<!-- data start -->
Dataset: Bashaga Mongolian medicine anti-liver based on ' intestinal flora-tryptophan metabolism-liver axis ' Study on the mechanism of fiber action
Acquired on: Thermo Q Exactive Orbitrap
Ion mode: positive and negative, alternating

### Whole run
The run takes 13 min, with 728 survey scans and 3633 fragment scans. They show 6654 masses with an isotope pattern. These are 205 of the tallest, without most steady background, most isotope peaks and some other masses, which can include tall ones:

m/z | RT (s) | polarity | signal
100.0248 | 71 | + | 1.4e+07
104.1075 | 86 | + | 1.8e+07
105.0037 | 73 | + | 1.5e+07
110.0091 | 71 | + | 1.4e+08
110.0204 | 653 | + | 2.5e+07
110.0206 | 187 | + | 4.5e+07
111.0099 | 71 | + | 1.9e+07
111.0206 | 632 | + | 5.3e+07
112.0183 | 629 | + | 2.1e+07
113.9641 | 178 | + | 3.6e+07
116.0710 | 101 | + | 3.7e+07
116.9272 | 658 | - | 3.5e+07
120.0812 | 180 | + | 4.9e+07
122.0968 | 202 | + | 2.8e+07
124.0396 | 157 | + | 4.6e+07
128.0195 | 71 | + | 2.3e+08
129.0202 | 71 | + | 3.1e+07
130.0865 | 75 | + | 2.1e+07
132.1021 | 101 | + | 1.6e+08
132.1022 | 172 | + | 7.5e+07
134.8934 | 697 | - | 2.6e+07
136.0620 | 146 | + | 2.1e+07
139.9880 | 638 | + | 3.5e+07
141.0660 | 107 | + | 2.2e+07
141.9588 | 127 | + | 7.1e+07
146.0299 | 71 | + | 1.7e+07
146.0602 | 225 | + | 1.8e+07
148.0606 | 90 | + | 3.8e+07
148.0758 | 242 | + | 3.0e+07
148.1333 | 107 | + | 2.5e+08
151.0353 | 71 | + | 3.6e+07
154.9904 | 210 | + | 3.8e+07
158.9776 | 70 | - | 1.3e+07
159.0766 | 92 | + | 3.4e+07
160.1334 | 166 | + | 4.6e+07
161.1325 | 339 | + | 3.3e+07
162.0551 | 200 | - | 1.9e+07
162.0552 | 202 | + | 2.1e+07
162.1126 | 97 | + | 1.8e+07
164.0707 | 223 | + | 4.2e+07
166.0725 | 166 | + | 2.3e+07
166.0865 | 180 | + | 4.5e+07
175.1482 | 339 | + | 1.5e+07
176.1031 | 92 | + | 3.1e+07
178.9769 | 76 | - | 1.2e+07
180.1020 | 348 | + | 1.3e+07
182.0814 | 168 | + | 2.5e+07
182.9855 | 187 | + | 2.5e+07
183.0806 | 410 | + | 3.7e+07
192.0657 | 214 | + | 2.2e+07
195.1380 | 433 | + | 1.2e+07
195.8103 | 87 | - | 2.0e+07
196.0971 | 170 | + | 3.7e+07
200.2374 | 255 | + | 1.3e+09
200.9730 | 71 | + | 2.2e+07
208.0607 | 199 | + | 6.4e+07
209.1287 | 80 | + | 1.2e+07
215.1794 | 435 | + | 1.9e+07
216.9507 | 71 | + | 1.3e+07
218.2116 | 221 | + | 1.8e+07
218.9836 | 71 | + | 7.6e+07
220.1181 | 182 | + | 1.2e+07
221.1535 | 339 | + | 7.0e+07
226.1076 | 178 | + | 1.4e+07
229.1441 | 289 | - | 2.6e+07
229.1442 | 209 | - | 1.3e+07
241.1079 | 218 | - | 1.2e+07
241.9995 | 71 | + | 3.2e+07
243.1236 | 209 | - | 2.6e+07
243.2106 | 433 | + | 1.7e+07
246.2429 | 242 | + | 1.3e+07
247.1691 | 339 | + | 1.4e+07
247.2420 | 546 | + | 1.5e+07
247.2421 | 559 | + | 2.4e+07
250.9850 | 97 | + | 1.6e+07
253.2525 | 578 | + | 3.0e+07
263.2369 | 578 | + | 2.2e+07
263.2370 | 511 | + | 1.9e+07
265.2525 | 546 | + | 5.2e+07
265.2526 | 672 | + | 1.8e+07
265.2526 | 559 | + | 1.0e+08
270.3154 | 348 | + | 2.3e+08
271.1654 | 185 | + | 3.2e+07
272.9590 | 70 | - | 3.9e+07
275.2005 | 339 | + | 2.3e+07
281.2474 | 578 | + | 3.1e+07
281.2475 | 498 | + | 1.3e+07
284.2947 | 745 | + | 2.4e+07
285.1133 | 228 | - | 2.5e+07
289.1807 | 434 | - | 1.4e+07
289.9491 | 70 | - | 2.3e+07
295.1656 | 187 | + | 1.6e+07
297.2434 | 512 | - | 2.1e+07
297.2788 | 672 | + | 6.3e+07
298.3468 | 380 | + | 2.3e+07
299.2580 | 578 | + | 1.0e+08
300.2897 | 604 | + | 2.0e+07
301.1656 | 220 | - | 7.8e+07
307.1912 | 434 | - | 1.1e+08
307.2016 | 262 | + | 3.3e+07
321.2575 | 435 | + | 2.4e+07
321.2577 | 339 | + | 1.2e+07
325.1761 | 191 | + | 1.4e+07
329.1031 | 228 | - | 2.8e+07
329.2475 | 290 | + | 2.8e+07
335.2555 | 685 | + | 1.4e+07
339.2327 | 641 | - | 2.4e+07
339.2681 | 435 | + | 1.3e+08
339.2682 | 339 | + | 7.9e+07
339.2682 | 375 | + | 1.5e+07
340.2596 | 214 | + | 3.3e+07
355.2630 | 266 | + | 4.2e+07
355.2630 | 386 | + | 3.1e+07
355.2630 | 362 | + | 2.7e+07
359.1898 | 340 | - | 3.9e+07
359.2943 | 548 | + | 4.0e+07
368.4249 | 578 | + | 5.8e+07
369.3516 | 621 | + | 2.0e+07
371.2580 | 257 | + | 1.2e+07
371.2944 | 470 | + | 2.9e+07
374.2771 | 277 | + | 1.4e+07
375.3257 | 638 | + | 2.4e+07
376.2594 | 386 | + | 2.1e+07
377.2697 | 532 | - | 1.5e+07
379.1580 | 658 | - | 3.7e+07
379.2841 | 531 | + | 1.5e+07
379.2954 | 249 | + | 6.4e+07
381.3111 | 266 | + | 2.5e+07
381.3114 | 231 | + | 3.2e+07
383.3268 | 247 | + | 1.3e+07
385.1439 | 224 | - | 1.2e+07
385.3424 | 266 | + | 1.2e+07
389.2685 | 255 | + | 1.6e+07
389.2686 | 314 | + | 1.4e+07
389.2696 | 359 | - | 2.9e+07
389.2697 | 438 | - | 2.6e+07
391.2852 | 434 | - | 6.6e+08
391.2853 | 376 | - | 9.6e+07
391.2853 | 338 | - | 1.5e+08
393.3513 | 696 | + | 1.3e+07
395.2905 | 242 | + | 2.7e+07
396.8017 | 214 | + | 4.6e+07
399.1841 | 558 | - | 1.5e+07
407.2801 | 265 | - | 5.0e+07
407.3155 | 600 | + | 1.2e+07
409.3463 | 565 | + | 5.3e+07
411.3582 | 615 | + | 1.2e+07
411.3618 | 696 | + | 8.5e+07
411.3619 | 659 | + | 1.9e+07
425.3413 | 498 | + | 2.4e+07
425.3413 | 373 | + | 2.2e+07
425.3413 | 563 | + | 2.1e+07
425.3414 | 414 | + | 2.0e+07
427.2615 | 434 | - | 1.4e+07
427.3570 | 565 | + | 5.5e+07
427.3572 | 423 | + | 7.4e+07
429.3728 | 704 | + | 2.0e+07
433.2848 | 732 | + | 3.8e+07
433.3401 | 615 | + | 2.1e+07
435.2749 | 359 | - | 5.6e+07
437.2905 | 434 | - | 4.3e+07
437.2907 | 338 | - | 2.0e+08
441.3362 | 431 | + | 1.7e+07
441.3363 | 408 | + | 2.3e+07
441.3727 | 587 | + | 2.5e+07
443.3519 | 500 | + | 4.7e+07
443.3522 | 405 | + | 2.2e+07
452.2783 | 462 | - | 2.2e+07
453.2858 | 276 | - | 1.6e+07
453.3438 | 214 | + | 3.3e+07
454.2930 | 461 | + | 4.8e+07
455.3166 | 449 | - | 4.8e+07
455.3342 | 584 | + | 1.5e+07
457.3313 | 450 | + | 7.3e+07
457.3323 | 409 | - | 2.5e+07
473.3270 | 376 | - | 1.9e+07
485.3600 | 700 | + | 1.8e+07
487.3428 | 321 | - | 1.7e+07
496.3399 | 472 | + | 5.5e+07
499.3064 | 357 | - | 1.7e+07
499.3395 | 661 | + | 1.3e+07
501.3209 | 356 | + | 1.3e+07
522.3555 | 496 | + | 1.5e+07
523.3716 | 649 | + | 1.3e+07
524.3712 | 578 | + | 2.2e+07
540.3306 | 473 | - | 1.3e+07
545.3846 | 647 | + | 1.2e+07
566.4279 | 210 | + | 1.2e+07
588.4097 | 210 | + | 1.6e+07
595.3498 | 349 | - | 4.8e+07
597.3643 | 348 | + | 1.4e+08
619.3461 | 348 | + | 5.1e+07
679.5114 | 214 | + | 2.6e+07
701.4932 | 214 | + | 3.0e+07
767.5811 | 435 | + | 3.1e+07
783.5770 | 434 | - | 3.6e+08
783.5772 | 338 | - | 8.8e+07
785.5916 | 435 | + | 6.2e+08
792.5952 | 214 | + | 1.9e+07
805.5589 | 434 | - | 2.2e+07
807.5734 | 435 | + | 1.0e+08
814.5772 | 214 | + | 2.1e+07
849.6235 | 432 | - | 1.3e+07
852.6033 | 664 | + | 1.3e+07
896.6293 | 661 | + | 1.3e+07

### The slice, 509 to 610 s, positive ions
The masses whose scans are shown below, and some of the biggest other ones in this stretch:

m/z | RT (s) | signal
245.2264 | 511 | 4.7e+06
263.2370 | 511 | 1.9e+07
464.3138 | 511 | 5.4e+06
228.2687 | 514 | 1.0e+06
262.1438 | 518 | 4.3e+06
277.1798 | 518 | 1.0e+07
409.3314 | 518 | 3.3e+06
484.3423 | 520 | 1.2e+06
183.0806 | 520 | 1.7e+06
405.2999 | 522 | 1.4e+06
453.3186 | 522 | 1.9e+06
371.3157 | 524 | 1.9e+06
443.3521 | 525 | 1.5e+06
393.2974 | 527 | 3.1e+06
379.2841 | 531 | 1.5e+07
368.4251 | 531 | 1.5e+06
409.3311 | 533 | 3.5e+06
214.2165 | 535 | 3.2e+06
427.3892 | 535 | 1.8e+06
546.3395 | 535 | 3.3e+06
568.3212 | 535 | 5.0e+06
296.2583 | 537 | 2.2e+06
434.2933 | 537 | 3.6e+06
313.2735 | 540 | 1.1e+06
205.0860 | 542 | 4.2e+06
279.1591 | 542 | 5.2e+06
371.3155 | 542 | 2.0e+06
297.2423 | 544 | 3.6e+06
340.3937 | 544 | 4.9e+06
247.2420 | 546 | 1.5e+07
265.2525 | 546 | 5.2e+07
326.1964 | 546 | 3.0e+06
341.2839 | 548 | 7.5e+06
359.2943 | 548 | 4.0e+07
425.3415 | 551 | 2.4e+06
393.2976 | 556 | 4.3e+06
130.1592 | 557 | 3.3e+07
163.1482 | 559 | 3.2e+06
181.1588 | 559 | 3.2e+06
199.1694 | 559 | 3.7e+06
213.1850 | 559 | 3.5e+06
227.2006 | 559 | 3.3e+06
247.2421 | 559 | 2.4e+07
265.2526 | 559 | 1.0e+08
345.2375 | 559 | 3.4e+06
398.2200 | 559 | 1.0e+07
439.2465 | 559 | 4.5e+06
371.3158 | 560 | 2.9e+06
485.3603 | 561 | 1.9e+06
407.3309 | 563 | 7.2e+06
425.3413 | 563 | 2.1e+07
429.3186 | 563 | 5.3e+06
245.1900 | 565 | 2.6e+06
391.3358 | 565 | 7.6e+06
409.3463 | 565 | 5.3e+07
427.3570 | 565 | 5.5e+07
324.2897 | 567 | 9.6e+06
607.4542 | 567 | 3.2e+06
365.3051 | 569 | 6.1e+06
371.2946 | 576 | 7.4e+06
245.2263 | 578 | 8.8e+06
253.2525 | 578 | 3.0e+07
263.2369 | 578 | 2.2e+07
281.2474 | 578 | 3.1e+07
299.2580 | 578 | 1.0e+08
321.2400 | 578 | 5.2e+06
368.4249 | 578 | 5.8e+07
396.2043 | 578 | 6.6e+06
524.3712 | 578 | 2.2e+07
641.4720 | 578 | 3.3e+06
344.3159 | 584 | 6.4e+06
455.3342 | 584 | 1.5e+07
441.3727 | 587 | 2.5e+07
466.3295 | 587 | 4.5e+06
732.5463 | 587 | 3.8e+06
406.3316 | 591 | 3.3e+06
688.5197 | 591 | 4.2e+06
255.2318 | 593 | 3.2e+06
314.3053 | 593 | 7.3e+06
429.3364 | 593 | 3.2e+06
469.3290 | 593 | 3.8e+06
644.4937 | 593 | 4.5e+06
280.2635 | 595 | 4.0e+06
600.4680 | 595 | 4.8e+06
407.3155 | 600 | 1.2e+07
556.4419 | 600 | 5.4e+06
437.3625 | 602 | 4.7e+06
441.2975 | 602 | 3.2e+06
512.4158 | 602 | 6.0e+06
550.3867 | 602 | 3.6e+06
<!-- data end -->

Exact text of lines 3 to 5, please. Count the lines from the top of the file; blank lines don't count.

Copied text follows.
Ion mode: positive and negative, alternating

### Whole run
The run takes 13 min, with 728 survey scans and 3633 fragment scans. They show 6654 masses with an isotope pattern. These are 205 of the tallest, without most steady background, most isotope peaks and some other masses, which can include tall ones: